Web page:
Roger’s note: You are lucky if you are old enough to have watched Dick Cavett. He was by far the greatest late night television host of all time. Next to Cavett Johnny Carson was Howdy Doody. Cavett was urbane, intellectual, but never condescending. He interviewed some of the most important and interesting people of our time in a variety of fields, from entertainment to politics. It is good to know that he is still alive and kicking. To read the original article to which this posting refers, just click on “last column” in the second paragraph.
You made me laugh. You, the reader who wrote that, on the subject of sex before marriage, your mother asked your father the farthest he had gone with his before-marriage girlfriend. “Poughkeepsie,” he replied.
My last column inspired a remarkable number of thoughtful replies. I wish I had space and time to deal with all of them.
The college I wrote about that posted information and advice on sex at school is, I learn, hardly unique. And many readers wonder what took so long. If only we had had that as a theme.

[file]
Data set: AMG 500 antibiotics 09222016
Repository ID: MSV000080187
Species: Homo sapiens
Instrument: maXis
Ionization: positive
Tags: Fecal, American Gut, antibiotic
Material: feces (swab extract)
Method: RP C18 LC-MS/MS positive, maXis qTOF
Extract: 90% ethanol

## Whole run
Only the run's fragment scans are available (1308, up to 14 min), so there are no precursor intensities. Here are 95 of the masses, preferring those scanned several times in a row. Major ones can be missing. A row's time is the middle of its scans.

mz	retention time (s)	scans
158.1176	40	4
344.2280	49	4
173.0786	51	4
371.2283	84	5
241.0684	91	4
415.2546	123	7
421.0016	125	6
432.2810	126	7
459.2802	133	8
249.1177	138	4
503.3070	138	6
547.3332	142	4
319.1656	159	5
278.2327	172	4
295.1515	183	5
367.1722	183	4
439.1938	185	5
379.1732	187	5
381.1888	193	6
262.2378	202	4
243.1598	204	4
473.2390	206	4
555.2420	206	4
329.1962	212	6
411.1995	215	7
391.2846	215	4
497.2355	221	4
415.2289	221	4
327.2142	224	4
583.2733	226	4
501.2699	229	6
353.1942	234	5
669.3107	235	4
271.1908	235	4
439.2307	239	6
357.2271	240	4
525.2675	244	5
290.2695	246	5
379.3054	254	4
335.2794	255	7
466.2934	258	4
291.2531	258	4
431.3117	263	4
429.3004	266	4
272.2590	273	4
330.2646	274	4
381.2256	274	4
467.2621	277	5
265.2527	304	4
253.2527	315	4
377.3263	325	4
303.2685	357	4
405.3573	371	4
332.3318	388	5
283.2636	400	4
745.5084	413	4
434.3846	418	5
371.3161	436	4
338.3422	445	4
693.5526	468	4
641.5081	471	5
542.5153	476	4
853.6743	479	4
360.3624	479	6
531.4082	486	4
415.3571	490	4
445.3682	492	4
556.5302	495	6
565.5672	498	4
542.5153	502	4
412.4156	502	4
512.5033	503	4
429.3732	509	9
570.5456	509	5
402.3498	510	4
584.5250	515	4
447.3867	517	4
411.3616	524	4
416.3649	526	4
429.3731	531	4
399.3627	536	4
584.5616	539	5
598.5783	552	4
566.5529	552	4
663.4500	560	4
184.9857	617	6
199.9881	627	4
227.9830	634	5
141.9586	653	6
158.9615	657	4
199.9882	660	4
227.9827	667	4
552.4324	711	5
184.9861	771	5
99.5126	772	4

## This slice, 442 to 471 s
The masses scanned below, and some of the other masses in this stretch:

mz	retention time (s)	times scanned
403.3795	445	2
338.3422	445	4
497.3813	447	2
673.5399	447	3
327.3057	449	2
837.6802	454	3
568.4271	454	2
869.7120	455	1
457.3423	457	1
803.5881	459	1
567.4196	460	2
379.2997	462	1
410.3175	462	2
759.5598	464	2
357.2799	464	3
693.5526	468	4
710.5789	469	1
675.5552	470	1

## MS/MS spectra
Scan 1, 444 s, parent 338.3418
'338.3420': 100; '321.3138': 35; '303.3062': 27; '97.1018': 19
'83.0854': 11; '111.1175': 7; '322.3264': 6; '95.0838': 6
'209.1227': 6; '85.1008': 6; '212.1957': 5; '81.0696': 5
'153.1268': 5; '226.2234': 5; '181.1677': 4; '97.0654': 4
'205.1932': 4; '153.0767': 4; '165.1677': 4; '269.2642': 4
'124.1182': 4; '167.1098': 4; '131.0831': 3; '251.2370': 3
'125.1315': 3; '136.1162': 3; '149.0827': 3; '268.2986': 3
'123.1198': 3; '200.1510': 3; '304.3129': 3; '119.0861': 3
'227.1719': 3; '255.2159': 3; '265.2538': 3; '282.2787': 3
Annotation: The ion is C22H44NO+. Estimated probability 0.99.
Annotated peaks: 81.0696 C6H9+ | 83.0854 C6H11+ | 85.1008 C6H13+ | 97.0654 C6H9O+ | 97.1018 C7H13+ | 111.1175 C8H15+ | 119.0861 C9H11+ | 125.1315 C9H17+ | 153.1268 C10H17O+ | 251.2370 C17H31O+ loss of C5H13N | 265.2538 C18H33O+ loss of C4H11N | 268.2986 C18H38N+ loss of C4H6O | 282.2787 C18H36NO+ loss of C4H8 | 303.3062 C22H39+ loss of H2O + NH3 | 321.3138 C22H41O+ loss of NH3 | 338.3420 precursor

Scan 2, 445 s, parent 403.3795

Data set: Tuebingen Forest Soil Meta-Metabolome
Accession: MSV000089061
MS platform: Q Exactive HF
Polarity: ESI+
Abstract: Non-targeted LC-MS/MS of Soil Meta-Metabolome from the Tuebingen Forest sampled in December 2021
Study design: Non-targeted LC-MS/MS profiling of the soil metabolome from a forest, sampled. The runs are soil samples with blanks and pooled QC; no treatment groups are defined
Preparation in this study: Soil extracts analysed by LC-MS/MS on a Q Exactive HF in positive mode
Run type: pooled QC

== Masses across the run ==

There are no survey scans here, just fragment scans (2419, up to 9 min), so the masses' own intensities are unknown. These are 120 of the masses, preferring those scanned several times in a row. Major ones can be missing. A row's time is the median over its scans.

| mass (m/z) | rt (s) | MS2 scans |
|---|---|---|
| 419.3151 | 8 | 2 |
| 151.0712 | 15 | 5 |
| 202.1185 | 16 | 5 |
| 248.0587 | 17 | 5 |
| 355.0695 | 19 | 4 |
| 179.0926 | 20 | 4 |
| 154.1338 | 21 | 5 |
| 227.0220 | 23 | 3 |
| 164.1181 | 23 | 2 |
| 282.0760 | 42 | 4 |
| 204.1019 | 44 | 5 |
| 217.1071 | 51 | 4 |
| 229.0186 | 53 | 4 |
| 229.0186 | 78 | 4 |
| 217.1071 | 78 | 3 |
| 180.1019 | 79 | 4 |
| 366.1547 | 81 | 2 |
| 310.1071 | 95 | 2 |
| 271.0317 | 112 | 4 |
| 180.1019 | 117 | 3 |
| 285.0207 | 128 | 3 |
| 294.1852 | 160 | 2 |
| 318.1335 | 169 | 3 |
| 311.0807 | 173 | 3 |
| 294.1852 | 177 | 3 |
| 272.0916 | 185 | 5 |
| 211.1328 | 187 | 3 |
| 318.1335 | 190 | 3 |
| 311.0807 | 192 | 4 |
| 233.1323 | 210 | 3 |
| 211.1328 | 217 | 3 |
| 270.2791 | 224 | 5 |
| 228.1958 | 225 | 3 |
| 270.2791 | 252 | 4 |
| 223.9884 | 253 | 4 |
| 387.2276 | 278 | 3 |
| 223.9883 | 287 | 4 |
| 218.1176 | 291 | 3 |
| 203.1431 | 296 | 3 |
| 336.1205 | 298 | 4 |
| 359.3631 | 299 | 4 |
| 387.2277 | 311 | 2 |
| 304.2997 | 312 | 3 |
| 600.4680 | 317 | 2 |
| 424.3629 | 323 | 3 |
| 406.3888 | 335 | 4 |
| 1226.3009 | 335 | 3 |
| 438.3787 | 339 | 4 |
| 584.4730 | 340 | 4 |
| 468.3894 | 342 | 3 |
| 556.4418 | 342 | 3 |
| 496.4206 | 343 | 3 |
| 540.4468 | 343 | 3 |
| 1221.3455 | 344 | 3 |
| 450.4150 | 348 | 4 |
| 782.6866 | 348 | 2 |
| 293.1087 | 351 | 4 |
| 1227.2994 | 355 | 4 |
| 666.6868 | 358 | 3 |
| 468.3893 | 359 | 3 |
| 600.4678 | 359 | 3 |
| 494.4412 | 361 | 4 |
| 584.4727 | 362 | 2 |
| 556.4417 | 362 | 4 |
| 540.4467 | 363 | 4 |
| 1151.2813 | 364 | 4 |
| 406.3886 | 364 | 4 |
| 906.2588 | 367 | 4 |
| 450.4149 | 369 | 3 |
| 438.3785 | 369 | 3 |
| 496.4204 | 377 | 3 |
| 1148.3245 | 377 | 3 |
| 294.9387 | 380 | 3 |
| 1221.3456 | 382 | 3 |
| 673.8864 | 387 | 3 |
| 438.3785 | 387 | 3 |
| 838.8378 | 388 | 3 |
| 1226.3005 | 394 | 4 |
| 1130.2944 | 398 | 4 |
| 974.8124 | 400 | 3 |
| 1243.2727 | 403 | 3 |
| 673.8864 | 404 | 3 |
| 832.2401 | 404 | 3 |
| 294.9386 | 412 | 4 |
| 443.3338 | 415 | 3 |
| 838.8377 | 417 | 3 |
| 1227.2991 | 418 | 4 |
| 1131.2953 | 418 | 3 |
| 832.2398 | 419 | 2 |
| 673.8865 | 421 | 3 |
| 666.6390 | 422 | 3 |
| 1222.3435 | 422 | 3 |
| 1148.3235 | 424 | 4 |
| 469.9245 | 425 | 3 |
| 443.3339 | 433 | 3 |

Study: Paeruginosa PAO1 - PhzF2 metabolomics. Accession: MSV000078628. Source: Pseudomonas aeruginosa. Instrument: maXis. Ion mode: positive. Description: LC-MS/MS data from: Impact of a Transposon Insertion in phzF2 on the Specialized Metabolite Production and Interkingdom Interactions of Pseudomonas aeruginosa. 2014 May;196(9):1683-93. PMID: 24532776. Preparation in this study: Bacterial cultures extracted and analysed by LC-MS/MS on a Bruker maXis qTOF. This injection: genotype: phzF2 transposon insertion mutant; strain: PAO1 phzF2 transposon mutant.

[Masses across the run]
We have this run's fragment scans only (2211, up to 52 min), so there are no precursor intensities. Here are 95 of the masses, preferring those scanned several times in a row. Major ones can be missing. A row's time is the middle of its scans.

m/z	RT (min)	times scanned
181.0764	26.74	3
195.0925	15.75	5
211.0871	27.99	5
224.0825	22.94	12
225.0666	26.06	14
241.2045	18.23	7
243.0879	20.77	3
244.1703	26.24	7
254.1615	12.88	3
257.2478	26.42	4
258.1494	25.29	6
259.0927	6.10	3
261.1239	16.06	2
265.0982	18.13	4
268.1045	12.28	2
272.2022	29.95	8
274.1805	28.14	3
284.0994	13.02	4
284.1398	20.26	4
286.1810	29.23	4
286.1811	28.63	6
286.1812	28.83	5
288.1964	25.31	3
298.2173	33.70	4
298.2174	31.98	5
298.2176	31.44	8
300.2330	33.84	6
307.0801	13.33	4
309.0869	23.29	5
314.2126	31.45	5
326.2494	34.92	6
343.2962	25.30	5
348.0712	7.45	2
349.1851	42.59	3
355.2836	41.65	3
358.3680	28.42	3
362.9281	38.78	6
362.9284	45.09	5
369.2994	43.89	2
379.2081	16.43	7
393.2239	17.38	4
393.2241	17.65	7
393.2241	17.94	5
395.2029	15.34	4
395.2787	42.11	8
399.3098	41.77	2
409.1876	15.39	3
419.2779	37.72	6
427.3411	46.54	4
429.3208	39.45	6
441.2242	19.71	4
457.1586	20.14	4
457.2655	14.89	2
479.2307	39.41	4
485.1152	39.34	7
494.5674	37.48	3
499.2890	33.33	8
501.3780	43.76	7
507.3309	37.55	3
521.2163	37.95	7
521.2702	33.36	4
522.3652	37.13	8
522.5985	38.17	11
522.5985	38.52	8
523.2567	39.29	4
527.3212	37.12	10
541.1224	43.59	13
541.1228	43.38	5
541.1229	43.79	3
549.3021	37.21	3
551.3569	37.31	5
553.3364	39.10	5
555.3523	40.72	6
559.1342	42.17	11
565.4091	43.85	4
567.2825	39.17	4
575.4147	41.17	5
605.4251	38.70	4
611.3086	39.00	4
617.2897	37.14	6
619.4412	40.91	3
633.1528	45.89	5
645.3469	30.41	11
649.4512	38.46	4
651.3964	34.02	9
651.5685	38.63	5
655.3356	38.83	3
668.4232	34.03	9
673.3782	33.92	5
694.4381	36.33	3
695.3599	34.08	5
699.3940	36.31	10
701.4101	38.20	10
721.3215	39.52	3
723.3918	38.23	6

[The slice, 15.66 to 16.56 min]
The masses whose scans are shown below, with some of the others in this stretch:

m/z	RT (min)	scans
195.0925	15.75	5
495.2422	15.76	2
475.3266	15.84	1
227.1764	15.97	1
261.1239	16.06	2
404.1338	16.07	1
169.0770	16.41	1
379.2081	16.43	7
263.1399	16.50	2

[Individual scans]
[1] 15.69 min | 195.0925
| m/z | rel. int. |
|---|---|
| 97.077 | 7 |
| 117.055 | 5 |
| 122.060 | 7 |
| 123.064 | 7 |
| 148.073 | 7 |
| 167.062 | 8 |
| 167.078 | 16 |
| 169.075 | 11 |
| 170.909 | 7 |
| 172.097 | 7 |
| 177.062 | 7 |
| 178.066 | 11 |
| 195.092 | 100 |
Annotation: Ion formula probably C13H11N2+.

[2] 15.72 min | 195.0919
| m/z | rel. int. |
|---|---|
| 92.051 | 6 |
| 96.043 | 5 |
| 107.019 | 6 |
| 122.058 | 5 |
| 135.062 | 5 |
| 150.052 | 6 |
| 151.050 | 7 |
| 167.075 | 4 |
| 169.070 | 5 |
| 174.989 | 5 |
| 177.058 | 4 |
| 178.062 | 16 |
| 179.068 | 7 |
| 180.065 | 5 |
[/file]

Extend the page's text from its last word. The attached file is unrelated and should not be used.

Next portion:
Only a handful could be considered shocked or disapproving of the practice. Many worried about the possibly lost distinction between sex and true affection.
I am always shocked that there are still a handful of defenders of the dubious practice of abstinence, surely the worst idea since chocolate-covered ants.
Undoubtedly this practice urged on the young combined with forbidding them contraception has accounted for a hefty portion of the income of the baby-shower industry.